|Died||13 November 1968 (aged 74)|
|L'Idée (The Idea)|
He moved to Vienna to study architecture. When he finished his studies, he started creating educational animated films "for masses". Some of his earlier works were strictly educational (such as geographical films); others, such as Communism and Humanity. Two requirements for becoming true animator were inside him, such as individualism and inborn passion for inventions. He didn't learn technical procedures from anybody, preferring to manage on his own.
He moved to Berlin to open a brunch of Hanslick's production company. Having moved to Paris along with his newly-wed Maria Ebel, Bartosh began working in a little room near the Northern Cemetery. He organized the work, combining three-dimensional images with shaded backlighting provided by a machine of his own invention. In order to create depth of field that is not offered by simple drawings, he placed the motion action camera vertically about the working surface formed by several levels glass plates. This technique is now called multiplane. On each of them, he would arrange scenographic elements or cut-out figures with the illumination coming from below. In an attempt to soften hard lines of the drawings and the rigidity of the animation, he created a muffled atmosphere by blurring the glass plates with common soap, while also making frequent use of superimposition.
In his last years, Bartosch devoted himself to painting. He died in 1968. 
Work with Lotte Reiniger
- The Ornament of the Loving Heart
- The Battle of Skagerrak
- The Adventures of Prince Achmed
- Doctor Dolittle
Bartosch created what some consider the first multiplane camera in order to achieve some of the effects for these films.
Work in Paris
In 1930 Bartosch moved to Paris and created the 30 minute film entitled 'L'Idée' (The Idea) to which he is most remembered for. The film is described as the first serious, poetic, tragic work in animation. The film's characters and backdrops were composed of several layers of different types of paper from semi-transparent to thick cardboard. Special effects like halos, smoke and fog were made with lather spread on glass plates and lit from behind. Bartosch based the film on a wordless novel of woodcuts by Frans Masereel, The Idea (1920).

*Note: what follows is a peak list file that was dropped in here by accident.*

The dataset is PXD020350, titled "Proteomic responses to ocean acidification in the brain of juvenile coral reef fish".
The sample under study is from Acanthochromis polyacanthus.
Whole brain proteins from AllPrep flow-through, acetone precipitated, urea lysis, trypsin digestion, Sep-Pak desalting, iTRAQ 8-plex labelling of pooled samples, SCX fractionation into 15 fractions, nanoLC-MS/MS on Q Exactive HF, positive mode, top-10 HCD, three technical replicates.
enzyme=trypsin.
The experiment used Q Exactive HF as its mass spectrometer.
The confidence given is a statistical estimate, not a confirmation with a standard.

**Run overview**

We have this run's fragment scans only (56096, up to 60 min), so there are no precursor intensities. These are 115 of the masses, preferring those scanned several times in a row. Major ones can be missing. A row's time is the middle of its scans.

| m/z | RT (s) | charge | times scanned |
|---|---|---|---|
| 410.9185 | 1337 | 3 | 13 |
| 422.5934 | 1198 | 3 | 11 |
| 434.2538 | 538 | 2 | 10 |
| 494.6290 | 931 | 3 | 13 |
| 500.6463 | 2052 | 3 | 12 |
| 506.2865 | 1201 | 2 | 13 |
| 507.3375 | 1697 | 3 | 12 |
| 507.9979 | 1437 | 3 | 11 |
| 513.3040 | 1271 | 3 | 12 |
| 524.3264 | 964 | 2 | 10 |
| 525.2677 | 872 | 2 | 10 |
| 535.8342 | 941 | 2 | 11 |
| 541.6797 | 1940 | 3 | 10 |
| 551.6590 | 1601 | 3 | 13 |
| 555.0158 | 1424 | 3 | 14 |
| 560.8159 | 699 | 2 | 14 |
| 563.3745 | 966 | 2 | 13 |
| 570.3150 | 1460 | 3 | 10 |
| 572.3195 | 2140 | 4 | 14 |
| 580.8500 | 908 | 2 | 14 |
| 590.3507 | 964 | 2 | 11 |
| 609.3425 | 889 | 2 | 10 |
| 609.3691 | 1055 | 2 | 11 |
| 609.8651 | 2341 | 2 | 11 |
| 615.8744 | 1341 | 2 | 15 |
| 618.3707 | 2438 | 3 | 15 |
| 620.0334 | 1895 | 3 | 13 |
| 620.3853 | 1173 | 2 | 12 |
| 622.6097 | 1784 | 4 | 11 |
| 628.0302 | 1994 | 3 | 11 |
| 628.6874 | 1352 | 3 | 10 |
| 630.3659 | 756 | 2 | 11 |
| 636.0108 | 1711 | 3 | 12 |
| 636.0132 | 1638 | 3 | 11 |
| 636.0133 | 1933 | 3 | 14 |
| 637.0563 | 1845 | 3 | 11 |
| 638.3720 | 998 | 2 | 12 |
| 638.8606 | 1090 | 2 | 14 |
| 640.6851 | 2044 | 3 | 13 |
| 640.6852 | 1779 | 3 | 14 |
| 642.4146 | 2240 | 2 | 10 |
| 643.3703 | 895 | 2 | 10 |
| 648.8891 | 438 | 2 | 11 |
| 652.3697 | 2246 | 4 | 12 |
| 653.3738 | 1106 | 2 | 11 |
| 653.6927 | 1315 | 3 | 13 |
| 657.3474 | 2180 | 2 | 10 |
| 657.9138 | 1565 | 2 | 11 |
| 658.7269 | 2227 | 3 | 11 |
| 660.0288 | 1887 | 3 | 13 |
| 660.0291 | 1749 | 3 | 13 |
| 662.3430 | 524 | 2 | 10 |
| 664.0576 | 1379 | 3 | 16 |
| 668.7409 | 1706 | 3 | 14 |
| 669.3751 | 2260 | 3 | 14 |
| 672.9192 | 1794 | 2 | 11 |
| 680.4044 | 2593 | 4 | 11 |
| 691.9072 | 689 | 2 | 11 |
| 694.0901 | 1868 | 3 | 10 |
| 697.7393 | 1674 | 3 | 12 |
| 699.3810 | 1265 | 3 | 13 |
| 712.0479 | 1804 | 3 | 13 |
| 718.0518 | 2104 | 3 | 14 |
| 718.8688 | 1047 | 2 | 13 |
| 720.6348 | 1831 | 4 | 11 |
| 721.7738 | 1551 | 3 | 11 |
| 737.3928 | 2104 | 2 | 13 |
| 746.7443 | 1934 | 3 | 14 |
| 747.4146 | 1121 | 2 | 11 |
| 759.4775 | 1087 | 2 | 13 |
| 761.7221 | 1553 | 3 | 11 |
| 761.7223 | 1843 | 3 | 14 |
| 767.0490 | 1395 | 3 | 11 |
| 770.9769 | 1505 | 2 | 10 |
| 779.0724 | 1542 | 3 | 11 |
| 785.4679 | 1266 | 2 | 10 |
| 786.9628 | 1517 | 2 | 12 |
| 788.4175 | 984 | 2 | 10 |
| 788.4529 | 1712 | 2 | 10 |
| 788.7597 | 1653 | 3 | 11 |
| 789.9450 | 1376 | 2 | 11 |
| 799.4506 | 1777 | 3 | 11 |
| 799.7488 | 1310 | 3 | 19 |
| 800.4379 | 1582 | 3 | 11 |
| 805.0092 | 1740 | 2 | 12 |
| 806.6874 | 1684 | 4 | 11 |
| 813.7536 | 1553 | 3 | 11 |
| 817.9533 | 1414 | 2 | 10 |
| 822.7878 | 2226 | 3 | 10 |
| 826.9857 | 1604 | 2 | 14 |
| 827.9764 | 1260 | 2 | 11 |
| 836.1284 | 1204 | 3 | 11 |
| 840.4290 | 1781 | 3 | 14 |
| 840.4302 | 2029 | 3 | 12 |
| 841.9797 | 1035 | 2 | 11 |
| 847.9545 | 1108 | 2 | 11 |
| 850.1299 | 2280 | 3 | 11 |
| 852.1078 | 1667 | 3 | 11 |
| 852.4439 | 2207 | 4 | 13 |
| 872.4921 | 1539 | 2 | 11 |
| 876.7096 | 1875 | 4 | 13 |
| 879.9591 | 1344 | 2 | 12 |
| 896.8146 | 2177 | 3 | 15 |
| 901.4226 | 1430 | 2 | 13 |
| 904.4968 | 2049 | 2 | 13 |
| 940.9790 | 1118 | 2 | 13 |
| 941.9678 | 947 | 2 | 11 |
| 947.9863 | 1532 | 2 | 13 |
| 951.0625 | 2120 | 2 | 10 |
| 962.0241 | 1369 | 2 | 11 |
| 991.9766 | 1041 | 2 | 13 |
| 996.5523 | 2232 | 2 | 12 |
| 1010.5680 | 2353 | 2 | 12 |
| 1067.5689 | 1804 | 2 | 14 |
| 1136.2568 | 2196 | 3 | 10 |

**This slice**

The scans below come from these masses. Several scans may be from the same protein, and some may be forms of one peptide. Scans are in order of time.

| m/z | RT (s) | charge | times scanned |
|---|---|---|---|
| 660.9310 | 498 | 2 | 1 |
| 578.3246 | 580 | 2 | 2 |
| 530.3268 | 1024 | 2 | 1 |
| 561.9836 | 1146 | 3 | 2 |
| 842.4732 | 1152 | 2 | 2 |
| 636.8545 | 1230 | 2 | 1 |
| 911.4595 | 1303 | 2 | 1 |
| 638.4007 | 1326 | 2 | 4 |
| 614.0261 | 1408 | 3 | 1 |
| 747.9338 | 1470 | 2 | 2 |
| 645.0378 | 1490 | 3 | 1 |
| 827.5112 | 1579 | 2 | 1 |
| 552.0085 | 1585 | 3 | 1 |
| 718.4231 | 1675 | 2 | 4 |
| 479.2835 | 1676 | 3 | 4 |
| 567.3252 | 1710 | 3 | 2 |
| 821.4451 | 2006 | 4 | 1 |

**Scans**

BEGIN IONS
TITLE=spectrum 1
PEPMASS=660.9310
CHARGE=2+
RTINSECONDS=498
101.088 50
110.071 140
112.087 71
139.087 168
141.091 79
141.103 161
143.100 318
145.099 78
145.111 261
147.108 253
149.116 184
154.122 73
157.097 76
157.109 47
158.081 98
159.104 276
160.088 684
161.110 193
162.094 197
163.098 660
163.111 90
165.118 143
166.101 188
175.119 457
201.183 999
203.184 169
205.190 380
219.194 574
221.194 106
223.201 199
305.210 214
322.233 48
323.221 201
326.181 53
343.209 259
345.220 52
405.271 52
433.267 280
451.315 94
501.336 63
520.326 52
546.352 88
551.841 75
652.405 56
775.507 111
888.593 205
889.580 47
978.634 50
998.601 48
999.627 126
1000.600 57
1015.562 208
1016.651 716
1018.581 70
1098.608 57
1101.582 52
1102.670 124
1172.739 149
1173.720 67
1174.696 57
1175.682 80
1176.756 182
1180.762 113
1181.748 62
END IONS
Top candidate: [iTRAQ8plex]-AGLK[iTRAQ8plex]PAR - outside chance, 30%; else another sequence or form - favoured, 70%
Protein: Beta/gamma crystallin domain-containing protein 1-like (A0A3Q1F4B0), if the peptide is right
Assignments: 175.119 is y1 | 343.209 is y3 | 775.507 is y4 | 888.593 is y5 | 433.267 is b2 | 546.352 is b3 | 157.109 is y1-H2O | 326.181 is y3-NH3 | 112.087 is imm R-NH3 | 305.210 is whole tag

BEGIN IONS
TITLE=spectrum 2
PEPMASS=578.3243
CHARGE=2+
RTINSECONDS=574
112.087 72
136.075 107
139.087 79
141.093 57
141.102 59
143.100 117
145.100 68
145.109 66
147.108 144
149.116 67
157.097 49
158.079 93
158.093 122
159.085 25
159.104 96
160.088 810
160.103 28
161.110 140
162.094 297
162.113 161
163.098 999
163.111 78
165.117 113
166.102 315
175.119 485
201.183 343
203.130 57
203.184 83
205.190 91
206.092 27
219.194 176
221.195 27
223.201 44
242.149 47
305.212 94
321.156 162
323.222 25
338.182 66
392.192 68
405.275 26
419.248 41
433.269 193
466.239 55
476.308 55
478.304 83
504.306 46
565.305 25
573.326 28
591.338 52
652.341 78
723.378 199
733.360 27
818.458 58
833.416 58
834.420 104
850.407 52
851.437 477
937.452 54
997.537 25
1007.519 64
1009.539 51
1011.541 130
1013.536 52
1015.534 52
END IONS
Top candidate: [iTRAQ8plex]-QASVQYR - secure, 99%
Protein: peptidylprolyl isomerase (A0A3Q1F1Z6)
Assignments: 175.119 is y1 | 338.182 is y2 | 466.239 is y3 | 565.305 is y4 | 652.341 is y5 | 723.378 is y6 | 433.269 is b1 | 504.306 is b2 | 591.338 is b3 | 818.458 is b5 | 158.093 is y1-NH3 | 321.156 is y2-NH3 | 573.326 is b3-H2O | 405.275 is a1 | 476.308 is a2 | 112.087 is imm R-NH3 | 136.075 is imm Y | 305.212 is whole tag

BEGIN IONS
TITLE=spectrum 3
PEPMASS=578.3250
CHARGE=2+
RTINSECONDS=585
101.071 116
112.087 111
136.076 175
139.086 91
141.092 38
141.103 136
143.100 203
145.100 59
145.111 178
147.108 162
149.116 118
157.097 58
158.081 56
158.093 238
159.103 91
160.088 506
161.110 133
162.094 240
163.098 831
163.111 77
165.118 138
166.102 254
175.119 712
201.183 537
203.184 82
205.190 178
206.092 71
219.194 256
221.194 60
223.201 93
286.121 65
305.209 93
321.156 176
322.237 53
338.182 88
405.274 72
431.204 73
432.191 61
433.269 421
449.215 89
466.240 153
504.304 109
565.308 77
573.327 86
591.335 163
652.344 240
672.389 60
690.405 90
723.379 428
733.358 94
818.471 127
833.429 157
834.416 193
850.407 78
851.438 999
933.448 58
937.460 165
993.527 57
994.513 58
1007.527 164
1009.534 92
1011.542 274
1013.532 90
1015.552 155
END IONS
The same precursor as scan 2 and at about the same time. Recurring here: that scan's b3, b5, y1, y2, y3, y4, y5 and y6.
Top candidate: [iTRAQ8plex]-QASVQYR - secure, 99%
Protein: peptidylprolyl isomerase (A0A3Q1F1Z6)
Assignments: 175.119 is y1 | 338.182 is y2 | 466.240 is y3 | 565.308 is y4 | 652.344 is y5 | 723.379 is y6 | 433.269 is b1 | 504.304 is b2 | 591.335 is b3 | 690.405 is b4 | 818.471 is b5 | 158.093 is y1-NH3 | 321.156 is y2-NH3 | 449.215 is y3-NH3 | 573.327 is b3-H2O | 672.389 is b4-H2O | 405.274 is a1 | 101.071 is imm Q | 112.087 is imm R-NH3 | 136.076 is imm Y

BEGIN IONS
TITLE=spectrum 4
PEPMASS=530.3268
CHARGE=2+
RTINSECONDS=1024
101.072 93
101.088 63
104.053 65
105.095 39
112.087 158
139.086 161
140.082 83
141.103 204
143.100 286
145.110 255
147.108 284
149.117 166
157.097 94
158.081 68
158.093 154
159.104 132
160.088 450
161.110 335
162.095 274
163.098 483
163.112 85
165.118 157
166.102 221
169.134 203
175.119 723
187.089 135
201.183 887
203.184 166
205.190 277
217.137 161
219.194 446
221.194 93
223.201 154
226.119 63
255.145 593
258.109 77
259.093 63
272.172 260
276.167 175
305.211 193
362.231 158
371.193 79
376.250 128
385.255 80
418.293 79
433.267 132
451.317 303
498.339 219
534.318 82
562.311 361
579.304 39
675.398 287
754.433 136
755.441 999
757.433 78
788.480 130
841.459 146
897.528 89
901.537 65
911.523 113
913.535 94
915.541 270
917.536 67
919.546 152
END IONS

L'idee, when released in 1933, featured a score by composer Arthur Honegger, including an ondes Martenot, which is believed to be the very first use of an electronic musical instrument in film history. The following year, Franz Waxman's score for Liliom (1934) used a theremin.
From 1933 to 1938, Bartosch worked on an anti-war film, St. Francis or Nightmare and Dreams, a 25-minute piece being financed by Thorold Dickinson. When the Nazis invaded Paris, he deposited the film at the Cinémathèque Française. The film was destroyed during the Nazi occupation, and only a few still images exist.
- IMDB entry
- Bendazzi, Giannalberto. Animation: A World History: Volume I: Foundations - The Golden Age. pp. 138–139. ISBN 9781138035317. Retrieved 16 February 2018.
- Berthold Bartosch on IMDb
- The Idea animation master piece free at Internet Archive
- Re:voir DVD edition of The Idea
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